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Electoral college picks Biden amid protests and threats

US President-elect Joe Biden speaks about the Electoral College vote certification process at The Queen theater on December 14, 2020 in Wilmington, Delaware. (Photo by AFP)

Ramin Mazaheri 
Press TV, Chicago

The United States doesn’t elect their leader by a popular vote but by an Electoral College, and that group has just chosen Democrat Joe Biden to be the president-elect of the United States. 

Biden was selected amid bitter, unfinished but as-yet unproven accusations of massive electoral fraud. Polls consistently show that around 35% of the country believes Biden won due to voter fraud, and the challenges to the nation’s electoral integrity seem certain to continue until January 6th, when Congress officially counts the electoral votes.

It now seems unlikely that incumbent Donald Trump can reverse Biden’s projected win, and many wonder if Republicans in this gun-filled nation will take to the streets in protest. For months domestic media stoked fears that a lot of right-wing violence will occur should Trump lose.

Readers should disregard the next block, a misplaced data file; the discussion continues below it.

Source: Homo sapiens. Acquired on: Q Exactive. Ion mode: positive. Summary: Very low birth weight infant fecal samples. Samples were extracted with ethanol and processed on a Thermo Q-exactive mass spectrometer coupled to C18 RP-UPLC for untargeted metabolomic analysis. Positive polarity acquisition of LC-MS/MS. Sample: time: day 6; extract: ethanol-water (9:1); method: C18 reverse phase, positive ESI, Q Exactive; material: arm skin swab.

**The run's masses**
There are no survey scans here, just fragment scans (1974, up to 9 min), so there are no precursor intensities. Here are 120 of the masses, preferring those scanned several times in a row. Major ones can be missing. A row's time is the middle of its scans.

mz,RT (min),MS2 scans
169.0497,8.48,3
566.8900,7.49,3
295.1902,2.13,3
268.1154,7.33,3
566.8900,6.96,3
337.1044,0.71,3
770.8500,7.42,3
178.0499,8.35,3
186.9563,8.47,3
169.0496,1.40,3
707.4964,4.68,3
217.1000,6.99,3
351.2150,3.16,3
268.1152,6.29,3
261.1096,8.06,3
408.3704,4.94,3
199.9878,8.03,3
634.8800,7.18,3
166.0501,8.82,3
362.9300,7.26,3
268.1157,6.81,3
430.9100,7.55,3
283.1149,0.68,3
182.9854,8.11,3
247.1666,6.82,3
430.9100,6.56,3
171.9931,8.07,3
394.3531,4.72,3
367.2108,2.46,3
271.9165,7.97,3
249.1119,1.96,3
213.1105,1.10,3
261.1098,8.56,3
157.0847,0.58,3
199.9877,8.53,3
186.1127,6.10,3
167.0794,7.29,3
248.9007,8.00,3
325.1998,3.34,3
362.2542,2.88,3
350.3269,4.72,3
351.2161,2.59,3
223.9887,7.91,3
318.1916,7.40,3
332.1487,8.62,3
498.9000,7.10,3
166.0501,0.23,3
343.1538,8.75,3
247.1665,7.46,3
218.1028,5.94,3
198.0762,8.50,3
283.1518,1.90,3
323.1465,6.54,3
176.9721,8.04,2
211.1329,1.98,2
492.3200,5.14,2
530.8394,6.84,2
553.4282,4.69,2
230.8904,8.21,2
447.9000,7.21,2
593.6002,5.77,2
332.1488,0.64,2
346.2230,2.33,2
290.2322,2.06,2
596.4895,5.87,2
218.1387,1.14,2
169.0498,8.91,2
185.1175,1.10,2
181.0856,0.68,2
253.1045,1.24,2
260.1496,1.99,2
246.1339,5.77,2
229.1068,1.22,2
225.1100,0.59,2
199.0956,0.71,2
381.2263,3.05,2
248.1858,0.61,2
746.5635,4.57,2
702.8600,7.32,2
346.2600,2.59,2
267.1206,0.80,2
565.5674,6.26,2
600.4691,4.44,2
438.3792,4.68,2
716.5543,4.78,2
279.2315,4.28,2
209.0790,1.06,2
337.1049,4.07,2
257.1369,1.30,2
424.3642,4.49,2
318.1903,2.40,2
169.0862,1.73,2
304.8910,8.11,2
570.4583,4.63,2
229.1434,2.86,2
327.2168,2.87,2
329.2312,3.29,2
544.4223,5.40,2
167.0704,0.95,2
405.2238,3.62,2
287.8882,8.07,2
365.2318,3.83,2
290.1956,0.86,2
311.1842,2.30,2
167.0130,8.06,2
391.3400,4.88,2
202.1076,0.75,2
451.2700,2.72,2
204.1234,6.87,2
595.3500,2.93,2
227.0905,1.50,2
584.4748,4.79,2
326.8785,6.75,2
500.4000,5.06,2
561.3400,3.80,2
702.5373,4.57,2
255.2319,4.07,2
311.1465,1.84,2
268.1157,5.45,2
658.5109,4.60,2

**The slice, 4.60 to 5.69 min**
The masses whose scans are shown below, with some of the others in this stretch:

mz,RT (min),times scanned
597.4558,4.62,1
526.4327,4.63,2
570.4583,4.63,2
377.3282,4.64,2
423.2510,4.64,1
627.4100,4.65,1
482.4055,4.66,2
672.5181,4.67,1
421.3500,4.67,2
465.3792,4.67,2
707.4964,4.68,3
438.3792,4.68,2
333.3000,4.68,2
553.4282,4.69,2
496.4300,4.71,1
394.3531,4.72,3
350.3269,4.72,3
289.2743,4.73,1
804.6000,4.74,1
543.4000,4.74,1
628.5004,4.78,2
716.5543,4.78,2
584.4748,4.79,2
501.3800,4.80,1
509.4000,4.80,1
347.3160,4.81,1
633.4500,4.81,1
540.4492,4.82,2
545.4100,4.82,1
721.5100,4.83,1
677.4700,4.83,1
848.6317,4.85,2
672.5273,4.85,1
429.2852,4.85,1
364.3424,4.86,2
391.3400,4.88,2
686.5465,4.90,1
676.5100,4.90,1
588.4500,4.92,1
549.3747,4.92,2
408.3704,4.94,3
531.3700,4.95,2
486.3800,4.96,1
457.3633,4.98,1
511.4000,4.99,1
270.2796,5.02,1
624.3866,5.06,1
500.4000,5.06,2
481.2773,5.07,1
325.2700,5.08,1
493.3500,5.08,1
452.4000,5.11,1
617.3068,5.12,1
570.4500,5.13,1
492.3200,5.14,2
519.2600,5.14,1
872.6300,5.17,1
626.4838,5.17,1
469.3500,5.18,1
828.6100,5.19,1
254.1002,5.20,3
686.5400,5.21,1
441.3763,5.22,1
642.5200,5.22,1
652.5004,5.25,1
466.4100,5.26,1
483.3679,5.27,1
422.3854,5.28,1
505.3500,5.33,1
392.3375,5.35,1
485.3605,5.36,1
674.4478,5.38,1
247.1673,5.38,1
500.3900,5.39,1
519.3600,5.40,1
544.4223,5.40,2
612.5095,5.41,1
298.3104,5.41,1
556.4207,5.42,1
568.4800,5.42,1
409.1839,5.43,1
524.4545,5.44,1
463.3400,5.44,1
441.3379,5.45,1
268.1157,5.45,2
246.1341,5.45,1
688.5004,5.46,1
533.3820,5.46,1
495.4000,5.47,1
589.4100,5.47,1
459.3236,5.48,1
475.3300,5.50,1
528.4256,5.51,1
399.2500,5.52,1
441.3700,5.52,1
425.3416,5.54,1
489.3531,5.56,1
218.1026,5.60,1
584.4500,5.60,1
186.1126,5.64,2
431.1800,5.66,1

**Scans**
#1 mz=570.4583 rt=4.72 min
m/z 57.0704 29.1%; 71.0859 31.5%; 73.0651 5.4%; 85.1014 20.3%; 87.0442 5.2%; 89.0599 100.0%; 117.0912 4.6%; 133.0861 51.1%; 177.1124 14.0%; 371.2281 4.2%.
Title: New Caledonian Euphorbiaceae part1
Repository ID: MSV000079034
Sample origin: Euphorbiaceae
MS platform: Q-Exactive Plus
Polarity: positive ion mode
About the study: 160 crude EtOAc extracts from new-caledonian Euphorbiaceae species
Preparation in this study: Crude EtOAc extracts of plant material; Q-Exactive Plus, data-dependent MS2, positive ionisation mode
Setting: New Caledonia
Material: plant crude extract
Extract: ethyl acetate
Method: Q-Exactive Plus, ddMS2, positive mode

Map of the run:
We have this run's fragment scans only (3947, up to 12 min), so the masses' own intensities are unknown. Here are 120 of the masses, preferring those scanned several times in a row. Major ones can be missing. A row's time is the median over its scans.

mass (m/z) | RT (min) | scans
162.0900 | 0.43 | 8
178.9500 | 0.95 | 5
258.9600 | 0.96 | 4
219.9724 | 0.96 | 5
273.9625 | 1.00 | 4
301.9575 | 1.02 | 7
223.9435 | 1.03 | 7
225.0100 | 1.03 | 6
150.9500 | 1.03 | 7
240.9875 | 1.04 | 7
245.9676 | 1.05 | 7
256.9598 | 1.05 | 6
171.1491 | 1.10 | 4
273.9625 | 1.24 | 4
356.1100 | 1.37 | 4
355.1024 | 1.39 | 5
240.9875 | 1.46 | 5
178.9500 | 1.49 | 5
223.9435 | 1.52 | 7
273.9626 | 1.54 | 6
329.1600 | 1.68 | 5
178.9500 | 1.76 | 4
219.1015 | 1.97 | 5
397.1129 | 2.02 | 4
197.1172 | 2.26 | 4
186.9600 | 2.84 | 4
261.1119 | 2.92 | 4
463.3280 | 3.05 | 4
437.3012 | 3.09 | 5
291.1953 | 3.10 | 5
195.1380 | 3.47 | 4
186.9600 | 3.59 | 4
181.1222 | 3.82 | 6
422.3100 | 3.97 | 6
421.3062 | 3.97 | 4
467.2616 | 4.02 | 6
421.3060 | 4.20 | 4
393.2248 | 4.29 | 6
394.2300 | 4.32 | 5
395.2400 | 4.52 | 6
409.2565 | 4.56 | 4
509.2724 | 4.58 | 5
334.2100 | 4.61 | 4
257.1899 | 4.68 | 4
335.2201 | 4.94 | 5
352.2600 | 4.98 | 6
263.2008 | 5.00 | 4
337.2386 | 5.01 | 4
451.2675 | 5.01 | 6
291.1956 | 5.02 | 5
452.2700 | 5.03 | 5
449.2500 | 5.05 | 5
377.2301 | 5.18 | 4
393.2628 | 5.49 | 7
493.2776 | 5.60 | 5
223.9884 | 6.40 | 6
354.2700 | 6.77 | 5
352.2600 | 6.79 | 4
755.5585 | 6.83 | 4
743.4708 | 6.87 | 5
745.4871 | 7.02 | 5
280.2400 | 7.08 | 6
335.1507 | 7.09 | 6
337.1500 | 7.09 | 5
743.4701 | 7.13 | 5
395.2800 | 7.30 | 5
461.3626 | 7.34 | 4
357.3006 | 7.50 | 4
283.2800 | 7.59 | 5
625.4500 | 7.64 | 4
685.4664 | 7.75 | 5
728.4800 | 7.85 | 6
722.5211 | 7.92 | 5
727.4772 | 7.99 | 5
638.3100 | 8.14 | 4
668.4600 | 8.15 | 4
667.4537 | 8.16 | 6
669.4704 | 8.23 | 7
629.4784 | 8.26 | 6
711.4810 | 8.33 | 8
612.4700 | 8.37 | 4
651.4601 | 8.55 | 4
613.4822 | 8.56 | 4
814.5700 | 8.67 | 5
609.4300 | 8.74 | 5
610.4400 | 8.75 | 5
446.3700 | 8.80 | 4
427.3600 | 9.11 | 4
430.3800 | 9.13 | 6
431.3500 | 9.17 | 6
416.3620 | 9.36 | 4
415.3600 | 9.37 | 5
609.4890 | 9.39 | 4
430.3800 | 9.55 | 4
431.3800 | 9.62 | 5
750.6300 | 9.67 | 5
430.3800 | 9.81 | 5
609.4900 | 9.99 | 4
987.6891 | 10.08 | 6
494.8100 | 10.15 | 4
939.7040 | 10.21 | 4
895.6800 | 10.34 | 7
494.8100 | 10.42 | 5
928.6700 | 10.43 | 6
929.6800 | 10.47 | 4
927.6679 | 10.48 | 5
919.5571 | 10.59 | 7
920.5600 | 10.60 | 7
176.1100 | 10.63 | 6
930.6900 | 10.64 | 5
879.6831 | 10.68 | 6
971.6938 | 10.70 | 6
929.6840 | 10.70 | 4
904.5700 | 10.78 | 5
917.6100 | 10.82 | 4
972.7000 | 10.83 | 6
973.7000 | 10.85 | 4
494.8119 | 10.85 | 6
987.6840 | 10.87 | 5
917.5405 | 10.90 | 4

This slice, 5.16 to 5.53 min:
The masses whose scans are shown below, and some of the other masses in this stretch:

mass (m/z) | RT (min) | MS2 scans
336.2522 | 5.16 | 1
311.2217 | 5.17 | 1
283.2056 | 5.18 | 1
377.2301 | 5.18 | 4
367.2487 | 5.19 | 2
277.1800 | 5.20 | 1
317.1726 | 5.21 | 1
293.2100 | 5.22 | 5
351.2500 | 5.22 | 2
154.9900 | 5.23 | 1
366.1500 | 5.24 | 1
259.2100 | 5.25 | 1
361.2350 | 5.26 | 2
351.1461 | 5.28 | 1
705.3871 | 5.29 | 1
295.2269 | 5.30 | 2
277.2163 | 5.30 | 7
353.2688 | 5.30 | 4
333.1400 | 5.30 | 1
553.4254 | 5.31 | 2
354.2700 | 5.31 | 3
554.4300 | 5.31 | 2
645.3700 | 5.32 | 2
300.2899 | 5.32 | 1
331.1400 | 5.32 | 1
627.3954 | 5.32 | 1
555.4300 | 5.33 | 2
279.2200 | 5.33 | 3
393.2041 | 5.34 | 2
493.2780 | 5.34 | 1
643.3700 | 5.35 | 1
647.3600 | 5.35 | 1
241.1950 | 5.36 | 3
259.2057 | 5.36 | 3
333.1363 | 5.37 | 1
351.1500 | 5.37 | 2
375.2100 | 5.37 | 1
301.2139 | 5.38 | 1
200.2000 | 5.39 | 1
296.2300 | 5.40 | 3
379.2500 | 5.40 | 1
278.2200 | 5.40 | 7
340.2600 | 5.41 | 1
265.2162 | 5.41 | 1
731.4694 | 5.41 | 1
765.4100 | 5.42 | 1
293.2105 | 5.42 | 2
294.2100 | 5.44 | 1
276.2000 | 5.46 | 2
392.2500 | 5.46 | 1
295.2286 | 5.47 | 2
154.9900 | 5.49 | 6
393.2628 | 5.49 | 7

However, it’s hard to predict what will occur after such virulent accusations of fraud and the long-term demonisation of Trump supporters, who did prevail at every election level except the presidential. Protests at electoral college meeting places were held in multiple states, and the Michigan State Capitol was closed because local police said “credible threats of violence” had been made.

A majority of Democrats never accepted Trump’s win as legitimate and now it seems that a majority of Republicans seem opposed to the Electoral College’s election of Biden. That makes for a worrying pattern, but the main concern right now is: will there be significant election-related violence get?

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